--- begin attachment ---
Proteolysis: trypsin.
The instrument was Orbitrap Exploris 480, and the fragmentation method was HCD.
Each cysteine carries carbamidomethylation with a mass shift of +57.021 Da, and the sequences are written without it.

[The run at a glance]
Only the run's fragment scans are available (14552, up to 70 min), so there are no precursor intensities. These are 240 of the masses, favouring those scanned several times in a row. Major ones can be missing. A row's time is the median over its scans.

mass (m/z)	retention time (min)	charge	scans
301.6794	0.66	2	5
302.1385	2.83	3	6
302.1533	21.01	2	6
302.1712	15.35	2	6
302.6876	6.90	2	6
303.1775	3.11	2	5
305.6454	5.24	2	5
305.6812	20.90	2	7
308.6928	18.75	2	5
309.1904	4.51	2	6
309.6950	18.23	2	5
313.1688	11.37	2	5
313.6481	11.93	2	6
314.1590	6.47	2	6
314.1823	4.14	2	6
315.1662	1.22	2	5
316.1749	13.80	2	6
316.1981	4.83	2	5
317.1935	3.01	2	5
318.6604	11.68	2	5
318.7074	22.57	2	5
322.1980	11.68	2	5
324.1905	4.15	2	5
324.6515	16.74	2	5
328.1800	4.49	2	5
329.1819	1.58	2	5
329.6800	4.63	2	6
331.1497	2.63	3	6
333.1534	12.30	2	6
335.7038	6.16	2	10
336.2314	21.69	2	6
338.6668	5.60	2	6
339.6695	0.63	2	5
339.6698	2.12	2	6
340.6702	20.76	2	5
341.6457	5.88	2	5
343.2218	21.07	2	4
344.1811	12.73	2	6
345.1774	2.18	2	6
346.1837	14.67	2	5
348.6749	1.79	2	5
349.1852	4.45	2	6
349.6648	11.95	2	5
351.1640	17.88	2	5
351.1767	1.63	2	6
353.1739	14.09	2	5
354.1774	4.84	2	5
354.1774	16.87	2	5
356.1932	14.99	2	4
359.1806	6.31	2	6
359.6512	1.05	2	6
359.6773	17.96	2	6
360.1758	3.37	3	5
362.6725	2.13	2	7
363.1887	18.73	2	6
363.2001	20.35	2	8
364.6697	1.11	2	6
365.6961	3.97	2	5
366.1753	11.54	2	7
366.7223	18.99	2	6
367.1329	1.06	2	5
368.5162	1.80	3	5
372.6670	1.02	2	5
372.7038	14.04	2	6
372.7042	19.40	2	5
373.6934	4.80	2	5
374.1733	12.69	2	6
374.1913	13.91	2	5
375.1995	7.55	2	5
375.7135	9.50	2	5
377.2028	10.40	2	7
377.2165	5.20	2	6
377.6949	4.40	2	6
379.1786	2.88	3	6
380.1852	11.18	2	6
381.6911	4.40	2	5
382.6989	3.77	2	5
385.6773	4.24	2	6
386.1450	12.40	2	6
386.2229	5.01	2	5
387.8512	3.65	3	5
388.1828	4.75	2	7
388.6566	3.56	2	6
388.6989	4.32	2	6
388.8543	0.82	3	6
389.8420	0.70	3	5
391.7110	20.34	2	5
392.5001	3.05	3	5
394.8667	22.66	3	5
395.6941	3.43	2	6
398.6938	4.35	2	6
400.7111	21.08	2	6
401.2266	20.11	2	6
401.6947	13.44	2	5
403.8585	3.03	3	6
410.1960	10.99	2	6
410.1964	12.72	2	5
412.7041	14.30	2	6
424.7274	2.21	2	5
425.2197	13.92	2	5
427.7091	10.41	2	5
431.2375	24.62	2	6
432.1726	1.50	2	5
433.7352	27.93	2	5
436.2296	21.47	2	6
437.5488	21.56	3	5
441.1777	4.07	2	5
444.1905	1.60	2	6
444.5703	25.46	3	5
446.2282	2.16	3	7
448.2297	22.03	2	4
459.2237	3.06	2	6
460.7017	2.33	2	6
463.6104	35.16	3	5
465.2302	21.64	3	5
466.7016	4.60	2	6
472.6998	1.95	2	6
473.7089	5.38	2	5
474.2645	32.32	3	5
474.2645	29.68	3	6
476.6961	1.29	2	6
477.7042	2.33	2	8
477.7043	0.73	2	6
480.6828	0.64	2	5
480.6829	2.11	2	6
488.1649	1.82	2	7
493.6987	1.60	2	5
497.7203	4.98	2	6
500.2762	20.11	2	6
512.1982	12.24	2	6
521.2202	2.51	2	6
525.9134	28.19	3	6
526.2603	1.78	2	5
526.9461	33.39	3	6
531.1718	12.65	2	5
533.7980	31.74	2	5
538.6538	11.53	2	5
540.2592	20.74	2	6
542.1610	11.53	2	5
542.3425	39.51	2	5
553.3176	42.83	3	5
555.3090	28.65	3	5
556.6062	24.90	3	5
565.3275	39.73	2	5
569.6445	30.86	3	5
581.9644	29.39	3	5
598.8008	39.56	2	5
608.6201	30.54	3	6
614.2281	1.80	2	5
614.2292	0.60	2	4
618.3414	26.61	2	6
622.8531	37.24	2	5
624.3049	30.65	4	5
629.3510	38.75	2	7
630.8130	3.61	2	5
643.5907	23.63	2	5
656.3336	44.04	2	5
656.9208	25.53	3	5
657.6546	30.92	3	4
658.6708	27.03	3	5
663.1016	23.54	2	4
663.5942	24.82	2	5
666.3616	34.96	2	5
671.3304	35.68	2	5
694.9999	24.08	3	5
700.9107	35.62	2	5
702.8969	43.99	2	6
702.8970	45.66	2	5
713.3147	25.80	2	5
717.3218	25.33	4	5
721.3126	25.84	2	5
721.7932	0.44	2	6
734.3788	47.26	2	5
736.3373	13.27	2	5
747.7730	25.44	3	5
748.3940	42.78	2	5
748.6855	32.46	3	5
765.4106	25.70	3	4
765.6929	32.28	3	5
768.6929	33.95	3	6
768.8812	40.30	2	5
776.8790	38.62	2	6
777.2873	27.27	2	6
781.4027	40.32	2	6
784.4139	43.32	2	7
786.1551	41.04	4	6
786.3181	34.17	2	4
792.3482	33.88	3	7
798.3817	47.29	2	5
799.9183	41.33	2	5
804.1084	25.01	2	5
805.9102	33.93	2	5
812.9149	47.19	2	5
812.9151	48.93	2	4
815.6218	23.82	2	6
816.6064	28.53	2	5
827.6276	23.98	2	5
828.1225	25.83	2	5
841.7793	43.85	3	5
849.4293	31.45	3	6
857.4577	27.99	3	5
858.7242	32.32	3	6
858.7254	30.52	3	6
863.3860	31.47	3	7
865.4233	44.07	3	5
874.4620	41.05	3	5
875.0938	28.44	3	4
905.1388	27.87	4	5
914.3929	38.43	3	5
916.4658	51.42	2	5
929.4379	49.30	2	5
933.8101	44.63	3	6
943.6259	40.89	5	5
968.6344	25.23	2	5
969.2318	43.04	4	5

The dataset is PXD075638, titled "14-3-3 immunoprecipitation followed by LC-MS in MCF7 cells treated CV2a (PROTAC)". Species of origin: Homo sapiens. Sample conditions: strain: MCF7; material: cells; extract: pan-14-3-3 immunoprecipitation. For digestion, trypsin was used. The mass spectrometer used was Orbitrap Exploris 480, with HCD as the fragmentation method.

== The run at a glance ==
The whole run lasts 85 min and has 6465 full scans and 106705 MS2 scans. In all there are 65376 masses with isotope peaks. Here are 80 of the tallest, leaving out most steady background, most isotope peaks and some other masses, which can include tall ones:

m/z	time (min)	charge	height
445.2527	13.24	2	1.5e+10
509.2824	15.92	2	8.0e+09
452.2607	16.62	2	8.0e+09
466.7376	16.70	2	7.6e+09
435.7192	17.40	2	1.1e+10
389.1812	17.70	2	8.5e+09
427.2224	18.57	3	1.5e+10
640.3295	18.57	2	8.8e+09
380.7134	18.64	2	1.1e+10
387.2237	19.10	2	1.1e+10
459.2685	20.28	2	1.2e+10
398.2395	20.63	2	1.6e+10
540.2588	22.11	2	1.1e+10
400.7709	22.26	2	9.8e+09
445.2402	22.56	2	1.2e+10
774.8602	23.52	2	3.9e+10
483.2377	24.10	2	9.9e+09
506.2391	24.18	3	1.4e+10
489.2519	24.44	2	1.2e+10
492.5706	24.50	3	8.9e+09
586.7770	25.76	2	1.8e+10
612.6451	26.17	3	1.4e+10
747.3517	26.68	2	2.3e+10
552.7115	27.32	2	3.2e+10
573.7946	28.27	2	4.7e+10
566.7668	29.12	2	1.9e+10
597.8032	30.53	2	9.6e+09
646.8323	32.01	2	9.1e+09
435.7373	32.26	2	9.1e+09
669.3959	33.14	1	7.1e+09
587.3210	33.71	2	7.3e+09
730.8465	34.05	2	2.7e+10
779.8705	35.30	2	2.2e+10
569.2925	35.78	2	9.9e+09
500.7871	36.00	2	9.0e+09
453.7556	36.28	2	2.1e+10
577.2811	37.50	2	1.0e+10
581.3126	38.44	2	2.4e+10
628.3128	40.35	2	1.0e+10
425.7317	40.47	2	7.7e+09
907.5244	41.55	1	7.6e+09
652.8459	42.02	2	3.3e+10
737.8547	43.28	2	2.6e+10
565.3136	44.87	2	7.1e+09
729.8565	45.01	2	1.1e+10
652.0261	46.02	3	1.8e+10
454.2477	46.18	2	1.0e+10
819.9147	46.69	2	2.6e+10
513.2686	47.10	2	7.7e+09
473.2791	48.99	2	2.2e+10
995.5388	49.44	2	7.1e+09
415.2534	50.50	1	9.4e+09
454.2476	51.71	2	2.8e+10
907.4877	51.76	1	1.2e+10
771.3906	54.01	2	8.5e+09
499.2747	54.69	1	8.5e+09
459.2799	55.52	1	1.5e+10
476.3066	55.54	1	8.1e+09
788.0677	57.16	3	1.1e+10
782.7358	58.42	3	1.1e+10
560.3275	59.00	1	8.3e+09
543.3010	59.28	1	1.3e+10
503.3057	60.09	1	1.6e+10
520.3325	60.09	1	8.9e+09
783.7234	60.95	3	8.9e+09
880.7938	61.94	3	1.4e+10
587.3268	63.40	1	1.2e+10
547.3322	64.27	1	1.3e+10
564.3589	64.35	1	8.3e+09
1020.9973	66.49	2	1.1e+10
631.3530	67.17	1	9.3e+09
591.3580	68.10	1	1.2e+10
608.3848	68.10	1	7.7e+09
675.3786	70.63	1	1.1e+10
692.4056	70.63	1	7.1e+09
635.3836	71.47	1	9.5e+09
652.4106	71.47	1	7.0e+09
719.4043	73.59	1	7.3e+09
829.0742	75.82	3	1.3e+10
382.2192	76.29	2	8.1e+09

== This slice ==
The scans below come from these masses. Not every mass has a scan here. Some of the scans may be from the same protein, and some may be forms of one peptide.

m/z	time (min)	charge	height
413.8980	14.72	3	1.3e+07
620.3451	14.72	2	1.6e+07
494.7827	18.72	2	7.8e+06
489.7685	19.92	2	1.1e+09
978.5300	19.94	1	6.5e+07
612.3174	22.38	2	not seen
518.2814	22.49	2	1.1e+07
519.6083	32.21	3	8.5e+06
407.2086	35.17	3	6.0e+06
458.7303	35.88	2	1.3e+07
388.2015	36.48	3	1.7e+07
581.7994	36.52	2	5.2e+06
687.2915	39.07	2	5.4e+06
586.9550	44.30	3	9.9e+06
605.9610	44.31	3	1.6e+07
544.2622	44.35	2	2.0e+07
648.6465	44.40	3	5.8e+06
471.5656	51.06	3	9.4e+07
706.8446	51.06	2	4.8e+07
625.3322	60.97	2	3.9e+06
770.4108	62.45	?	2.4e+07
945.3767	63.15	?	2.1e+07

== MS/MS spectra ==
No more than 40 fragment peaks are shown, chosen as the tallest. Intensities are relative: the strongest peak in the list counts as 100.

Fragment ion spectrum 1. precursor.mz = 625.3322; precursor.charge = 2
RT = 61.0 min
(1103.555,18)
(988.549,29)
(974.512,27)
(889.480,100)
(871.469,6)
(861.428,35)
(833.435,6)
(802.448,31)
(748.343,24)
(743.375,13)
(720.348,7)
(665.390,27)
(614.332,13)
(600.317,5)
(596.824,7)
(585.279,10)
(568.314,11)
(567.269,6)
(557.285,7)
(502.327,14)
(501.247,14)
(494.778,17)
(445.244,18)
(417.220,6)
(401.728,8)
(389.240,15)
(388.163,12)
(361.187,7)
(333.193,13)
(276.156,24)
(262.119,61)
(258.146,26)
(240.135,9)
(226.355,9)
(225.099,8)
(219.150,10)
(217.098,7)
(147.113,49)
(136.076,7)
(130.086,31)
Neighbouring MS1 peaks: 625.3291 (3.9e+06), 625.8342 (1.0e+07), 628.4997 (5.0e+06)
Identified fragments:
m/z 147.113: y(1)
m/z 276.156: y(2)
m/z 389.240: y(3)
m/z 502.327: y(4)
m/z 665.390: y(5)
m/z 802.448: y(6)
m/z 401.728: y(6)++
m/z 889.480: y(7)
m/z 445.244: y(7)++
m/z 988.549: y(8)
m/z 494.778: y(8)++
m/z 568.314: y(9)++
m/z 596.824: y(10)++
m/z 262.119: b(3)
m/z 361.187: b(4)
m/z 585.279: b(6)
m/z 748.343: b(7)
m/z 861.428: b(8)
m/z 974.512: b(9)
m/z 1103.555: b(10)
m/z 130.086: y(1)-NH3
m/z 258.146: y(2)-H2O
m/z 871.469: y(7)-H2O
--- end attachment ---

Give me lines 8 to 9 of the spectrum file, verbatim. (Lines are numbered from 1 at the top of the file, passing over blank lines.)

302.1385	2.83	3	6
302.1533	21.01	2	6